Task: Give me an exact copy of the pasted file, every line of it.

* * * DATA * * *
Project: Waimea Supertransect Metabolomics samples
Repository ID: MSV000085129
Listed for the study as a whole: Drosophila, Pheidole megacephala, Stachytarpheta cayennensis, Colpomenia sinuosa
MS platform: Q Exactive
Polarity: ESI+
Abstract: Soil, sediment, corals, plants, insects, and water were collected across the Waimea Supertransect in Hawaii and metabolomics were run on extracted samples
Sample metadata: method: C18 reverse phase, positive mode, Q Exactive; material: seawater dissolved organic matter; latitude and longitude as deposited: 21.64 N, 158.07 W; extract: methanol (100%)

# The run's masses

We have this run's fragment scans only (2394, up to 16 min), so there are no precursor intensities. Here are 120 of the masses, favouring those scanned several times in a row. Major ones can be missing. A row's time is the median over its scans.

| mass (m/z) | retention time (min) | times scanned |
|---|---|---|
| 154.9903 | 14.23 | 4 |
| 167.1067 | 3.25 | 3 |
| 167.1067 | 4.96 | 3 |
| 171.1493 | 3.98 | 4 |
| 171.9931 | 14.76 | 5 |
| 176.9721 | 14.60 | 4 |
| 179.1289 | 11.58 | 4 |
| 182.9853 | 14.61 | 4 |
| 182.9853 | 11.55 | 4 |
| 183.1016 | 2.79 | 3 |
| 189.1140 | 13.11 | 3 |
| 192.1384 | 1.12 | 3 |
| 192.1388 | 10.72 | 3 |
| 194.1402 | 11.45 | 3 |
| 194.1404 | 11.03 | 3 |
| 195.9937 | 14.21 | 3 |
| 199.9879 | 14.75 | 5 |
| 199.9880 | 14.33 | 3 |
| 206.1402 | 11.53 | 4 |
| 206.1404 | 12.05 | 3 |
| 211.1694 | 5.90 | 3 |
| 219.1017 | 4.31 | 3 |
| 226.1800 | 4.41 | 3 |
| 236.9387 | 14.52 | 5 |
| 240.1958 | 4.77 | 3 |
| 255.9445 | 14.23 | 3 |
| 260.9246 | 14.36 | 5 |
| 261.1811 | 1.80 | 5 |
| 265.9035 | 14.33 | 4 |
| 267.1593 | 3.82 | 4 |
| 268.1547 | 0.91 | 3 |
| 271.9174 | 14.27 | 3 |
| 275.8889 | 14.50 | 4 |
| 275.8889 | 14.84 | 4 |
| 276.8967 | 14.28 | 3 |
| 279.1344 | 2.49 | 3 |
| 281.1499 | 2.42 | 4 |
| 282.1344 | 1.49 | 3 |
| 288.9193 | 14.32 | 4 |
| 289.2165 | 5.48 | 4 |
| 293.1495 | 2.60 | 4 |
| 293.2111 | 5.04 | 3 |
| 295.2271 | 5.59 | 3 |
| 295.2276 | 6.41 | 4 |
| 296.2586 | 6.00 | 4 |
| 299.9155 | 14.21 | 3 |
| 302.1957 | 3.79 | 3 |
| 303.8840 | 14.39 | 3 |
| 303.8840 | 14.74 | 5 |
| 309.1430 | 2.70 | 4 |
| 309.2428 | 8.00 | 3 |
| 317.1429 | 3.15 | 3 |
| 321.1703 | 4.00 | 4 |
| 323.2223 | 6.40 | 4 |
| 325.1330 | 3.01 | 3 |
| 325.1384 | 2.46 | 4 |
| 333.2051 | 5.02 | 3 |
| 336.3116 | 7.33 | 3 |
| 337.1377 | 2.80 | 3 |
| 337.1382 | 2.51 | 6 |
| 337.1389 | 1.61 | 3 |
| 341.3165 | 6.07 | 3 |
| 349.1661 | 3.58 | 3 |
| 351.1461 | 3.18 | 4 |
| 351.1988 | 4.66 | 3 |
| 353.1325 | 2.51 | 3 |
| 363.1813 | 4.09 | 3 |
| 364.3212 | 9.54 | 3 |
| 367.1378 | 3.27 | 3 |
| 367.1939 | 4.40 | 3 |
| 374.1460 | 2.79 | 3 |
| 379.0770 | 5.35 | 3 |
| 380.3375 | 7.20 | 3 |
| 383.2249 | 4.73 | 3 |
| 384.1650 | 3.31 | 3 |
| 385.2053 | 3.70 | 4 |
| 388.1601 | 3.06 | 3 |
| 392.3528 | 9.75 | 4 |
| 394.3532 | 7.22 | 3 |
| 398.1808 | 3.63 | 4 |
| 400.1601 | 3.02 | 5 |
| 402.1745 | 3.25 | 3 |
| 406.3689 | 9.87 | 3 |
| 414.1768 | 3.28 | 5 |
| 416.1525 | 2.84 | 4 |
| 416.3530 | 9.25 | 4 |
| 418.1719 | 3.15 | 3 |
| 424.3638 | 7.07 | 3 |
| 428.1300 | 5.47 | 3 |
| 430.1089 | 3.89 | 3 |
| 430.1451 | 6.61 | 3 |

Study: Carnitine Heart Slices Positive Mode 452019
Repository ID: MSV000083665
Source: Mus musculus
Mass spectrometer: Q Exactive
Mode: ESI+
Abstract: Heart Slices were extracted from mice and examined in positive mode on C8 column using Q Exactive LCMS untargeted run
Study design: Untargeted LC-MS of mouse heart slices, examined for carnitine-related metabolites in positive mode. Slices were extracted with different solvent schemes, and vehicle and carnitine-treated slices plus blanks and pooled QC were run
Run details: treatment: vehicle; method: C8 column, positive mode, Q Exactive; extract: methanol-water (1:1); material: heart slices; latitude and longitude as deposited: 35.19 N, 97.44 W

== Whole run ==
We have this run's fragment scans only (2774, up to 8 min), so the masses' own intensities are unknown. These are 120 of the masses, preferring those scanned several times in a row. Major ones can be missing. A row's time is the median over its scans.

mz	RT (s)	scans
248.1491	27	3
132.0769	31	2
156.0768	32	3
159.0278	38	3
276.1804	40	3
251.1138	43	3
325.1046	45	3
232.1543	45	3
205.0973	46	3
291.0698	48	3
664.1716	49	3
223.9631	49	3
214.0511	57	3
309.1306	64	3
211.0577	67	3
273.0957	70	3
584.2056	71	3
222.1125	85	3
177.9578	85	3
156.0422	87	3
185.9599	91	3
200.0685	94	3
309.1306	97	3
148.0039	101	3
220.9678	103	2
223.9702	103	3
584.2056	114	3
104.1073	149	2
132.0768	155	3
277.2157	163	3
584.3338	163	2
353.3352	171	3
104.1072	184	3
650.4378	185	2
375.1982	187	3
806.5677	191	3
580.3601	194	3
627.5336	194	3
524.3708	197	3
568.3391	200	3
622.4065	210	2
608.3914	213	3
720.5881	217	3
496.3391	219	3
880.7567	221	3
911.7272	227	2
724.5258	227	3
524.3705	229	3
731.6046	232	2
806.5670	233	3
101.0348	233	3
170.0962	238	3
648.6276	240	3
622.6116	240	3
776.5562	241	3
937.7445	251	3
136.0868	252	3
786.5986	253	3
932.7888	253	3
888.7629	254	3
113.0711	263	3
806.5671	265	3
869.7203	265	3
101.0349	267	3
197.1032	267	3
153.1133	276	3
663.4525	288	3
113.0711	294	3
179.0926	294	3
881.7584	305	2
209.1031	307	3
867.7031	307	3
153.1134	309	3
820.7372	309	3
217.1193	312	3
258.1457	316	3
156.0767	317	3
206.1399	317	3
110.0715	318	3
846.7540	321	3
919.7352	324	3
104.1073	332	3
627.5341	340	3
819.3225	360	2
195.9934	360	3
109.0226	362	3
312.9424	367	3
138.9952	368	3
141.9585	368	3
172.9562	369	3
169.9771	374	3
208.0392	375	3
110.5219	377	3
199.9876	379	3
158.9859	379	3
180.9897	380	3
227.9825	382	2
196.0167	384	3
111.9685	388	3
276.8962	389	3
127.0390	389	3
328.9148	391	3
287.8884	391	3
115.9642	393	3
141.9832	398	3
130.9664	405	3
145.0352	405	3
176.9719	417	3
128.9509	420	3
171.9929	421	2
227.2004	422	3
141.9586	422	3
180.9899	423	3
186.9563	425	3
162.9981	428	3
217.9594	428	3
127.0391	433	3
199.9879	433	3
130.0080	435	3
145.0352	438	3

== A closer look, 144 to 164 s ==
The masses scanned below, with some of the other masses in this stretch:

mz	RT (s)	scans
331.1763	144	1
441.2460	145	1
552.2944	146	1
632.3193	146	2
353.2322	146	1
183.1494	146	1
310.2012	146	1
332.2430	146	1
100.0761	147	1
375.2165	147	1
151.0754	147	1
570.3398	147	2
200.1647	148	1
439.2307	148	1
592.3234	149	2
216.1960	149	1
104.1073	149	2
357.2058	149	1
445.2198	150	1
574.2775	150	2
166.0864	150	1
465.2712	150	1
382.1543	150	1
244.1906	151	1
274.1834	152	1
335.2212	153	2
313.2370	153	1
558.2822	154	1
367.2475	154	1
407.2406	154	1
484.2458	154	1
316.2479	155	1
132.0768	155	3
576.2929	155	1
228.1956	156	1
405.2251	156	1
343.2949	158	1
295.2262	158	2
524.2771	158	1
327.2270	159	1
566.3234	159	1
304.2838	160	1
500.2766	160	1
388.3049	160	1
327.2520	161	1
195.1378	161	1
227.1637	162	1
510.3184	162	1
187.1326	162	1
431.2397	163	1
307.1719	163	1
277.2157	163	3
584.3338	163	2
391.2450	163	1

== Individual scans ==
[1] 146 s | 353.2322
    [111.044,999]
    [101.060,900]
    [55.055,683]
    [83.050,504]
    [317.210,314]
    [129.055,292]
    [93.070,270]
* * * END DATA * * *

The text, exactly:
Project: Waimea Supertransect Metabolomics samples
Repository ID: MSV000085129
Listed for the study as a whole: Drosophila, Pheidole megacephala, Stachytarpheta cayennensis, Colpomenia sinuosa
MS platform: Q Exactive
Polarity: ESI+
Abstract: Soil, sediment, corals, plants, insects, and water were collected across the Waimea Supertransect in Hawaii and metabolomics were run on extracted samples
Sample metadata: method: C18 reverse phase, positive mode, Q Exactive; material: seawater dissolved organic matter; latitude and longitude as deposited: 21.64 N, 158.07 W; extract: methanol (100%)

# The run's masses

We have this run's fragment scans only (2394, up to 16 min), so there are no precursor intensities. Here are 120 of the masses, favouring those scanned several times in a row. Major ones can be missing. A row's time is the median over its scans.

| mass (m/z) | retention time (min) | times scanned |
|---|---|---|
| 154.9903 | 14.23 | 4 |
| 167.1067 | 3.25 | 3 |
| 167.1067 | 4.96 | 3 |
| 171.1493 | 3.98 | 4 |
| 171.9931 | 14.76 | 5 |
| 176.9721 | 14.60 | 4 |
| 179.1289 | 11.58 | 4 |
| 182.9853 | 14.61 | 4 |
| 182.9853 | 11.55 | 4 |
| 183.1016 | 2.79 | 3 |
| 189.1140 | 13.11 | 3 |
| 192.1384 | 1.12 | 3 |
| 192.1388 | 10.72 | 3 |
| 194.1402 | 11.45 | 3 |
| 194.1404 | 11.03 | 3 |
| 195.9937 | 14.21 | 3 |
| 199.9879 | 14.75 | 5 |
| 199.9880 | 14.33 | 3 |
| 206.1402 | 11.53 | 4 |
| 206.1404 | 12.05 | 3 |
| 211.1694 | 5.90 | 3 |
| 219.1017 | 4.31 | 3 |
| 226.1800 | 4.41 | 3 |
| 236.9387 | 14.52 | 5 |
| 240.1958 | 4.77 | 3 |
| 255.9445 | 14.23 | 3 |
| 260.9246 | 14.36 | 5 |
| 261.1811 | 1.80 | 5 |
| 265.9035 | 14.33 | 4 |
| 267.1593 | 3.82 | 4 |
| 268.1547 | 0.91 | 3 |
| 271.9174 | 14.27 | 3 |
| 275.8889 | 14.50 | 4 |
| 275.8889 | 14.84 | 4 |
| 276.8967 | 14.28 | 3 |
| 279.1344 | 2.49 | 3 |
| 281.1499 | 2.42 | 4 |
| 282.1344 | 1.49 | 3 |
| 288.9193 | 14.32 | 4 |
| 289.2165 | 5.48 | 4 |
| 293.1495 | 2.60 | 4 |
| 293.2111 | 5.04 | 3 |
| 295.2271 | 5.59 | 3 |
| 295.2276 | 6.41 | 4 |
| 296.2586 | 6.00 | 4 |
| 299.9155 | 14.21 | 3 |
| 302.1957 | 3.79 | 3 |
| 303.8840 | 14.39 | 3 |
| 303.8840 | 14.74 | 5 |
| 309.1430 | 2.70 | 4 |
| 309.2428 | 8.00 | 3 |
| 317.1429 | 3.15 | 3 |
| 321.1703 | 4.00 | 4 |
| 323.2223 | 6.40 | 4 |
| 325.1330 | 3.01 | 3 |
| 325.1384 | 2.46 | 4 |
| 333.2051 | 5.02 | 3 |
| 336.3116 | 7.33 | 3 |
| 337.1377 | 2.80 | 3 |
| 337.1382 | 2.51 | 6 |
| 337.1389 | 1.61 | 3 |
| 341.3165 | 6.07 | 3 |
| 349.1661 | 3.58 | 3 |
| 351.1461 | 3.18 | 4 |
| 351.1988 | 4.66 | 3 |
| 353.1325 | 2.51 | 3 |
| 363.1813 | 4.09 | 3 |
| 364.3212 | 9.54 | 3 |
| 367.1378 | 3.27 | 3 |
| 367.1939 | 4.40 | 3 |
| 374.1460 | 2.79 | 3 |
| 379.0770 | 5.35 | 3 |
| 380.3375 | 7.20 | 3 |
| 383.2249 | 4.73 | 3 |
| 384.1650 | 3.31 | 3 |
| 385.2053 | 3.70 | 4 |
| 388.1601 | 3.06 | 3 |
| 392.3528 | 9.75 | 4 |
| 394.3532 | 7.22 | 3 |
| 398.1808 | 3.63 | 4 |
| 400.1601 | 3.02 | 5 |
| 402.1745 | 3.25 | 3 |
| 406.3689 | 9.87 | 3 |
| 414.1768 | 3.28 | 5 |
| 416.1525 | 2.84 | 4 |
| 416.3530 | 9.25 | 4 |
| 418.1719 | 3.15 | 3 |
| 424.3638 | 7.07 | 3 |
| 428.1300 | 5.47 | 3 |
| 430.1089 | 3.89 | 3 |
| 430.1451 | 6.61 | 3 |

Study: Carnitine Heart Slices Positive Mode 452019
Repository ID: MSV000083665
Source: Mus musculus
Mass spectrometer: Q Exactive
Mode: ESI+
Abstract: Heart Slices were extracted from mice and examined in positive mode on C8 column using Q Exactive LCMS untargeted run
Study design: Untargeted LC-MS of mouse heart slices, examined for carnitine-related metabolites in positive mode. Slices were extracted with different solvent schemes, and vehicle and carnitine-treated slices plus blanks and pooled QC were run
Run details: treatment: vehicle; method: C8 column, positive mode, Q Exactive; extract: methanol-water (1:1); material: heart slices; latitude and longitude as deposited: 35.19 N, 97.44 W

== Whole run ==
We have this run's fragment scans only (2774, up to 8 min), so the masses' own intensities are unknown. These are 120 of the masses, preferring those scanned several times in a row. Major ones can be missing. A row's time is the median over its scans.

mz	RT (s)	scans
248.1491	27	3
132.0769	31	2
156.0768	32	3
159.0278	38	3
276.1804	40	3
251.1138	43	3
325.1046	45	3
232.1543	45	3
205.0973	46	3
291.0698	48	3
664.1716	49	3
223.9631	49	3
214.0511	57	3
309.1306	64	3
211.0577	67	3
273.0957	70	3
584.2056	71	3
222.1125	85	3
177.9578	85	3
156.0422	87	3
185.9599	91	3
200.0685	94	3
309.1306	97	3
148.0039	101	3
220.9678	103	2
223.9702	103	3
584.2056	114	3
104.1073	149	2
132.0768	155	3
277.2157	163	3
584.3338	163	2
353.3352	171	3
104.1072	184	3
650.4378	185	2
375.1982	187	3
806.5677	191	3
580.3601	194	3
627.5336	194	3
524.3708	197	3
568.3391	200	3
622.4065	210	2
608.3914	213	3
720.5881	217	3
496.3391	219	3
880.7567	221	3
911.7272	227	2
724.5258	227	3
524.3705	229	3
731.6046	232	2
806.5670	233	3
101.0348	233	3
170.0962	238	3
648.6276	240	3
622.6116	240	3
776.5562	241	3
937.7445	251	3
136.0868	252	3
786.5986	253	3
932.7888	253	3
888.7629	254	3
113.0711	263	3
806.5671	265	3
869.7203	265	3
101.0349	267	3
197.1032	267	3
153.1133	276	3
663.4525	288	3
113.0711	294	3
179.0926	294	3
881.7584	305	2
209.1031	307	3
867.7031	307	3
153.1134	309	3
820.7372	309	3
217.1193	312	3
258.1457	316	3
156.0767	317	3
206.1399	317	3
110.0715	318	3
846.7540	321	3
919.7352	324	3
104.1073	332	3
627.5341	340	3
819.3225	360	2
195.9934	360	3
109.0226	362	3
312.9424	367	3
138.9952	368	3
141.9585	368	3
172.9562	369	3
169.9771	374	3
208.0392	375	3
110.5219	377	3
199.9876	379	3
158.9859	379	3
180.9897	380	3
227.9825	382	2
196.0167	384	3
111.9685	388	3
276.8962	389	3
127.0390	389	3
328.9148	391	3
287.8884	391	3
115.9642	393	3
141.9832	398	3
130.9664	405	3
145.0352	405	3
176.9719	417	3
128.9509	420	3
171.9929	421	2
227.2004	422	3
141.9586	422	3
180.9899	423	3
186.9563	425	3
162.9981	428	3
217.9594	428	3
127.0391	433	3
199.9879	433	3
130.0080	435	3
145.0352	438	3

== A closer look, 144 to 164 s ==
The masses scanned below, with some of the other masses in this stretch:

mz	RT (s)	scans
331.1763	144	1
441.2460	145	1
552.2944	146	1
632.3193	146	2
353.2322	146	1
183.1494	146	1
310.2012	146	1
332.2430	146	1
100.0761	147	1
375.2165	147	1
151.0754	147	1
570.3398	147	2
200.1647	148	1
439.2307	148	1
592.3234	149	2
216.1960	149	1
104.1073	149	2
357.2058	149	1
445.2198	150	1
574.2775	150	2
166.0864	150	1
465.2712	150	1
382.1543	150	1
244.1906	151	1
274.1834	152	1
335.2212	153	2
313.2370	153	1
558.2822	154	1
367.2475	154	1
407.2406	154	1
484.2458	154	1
316.2479	155	1
132.0768	155	3
576.2929	155	1
228.1956	156	1
405.2251	156	1
343.2949	158	1
295.2262	158	2
524.2771	158	1
327.2270	159	1
566.3234	159	1
304.2838	160	1
500.2766	160	1
388.3049	160	1
327.2520	161	1
195.1378	161	1
227.1637	162	1
510.3184	162	1
187.1326	162	1
431.2397	163	1
307.1719	163	1
277.2157	163	3
584.3338	163	2
391.2450	163	1

== Individual scans ==
[1] 146 s | 353.2322
    [111.044,999]
    [101.060,900]
    [55.055,683]
    [83.050,504]
    [317.210,314]
    [129.055,292]
    [93.070,270]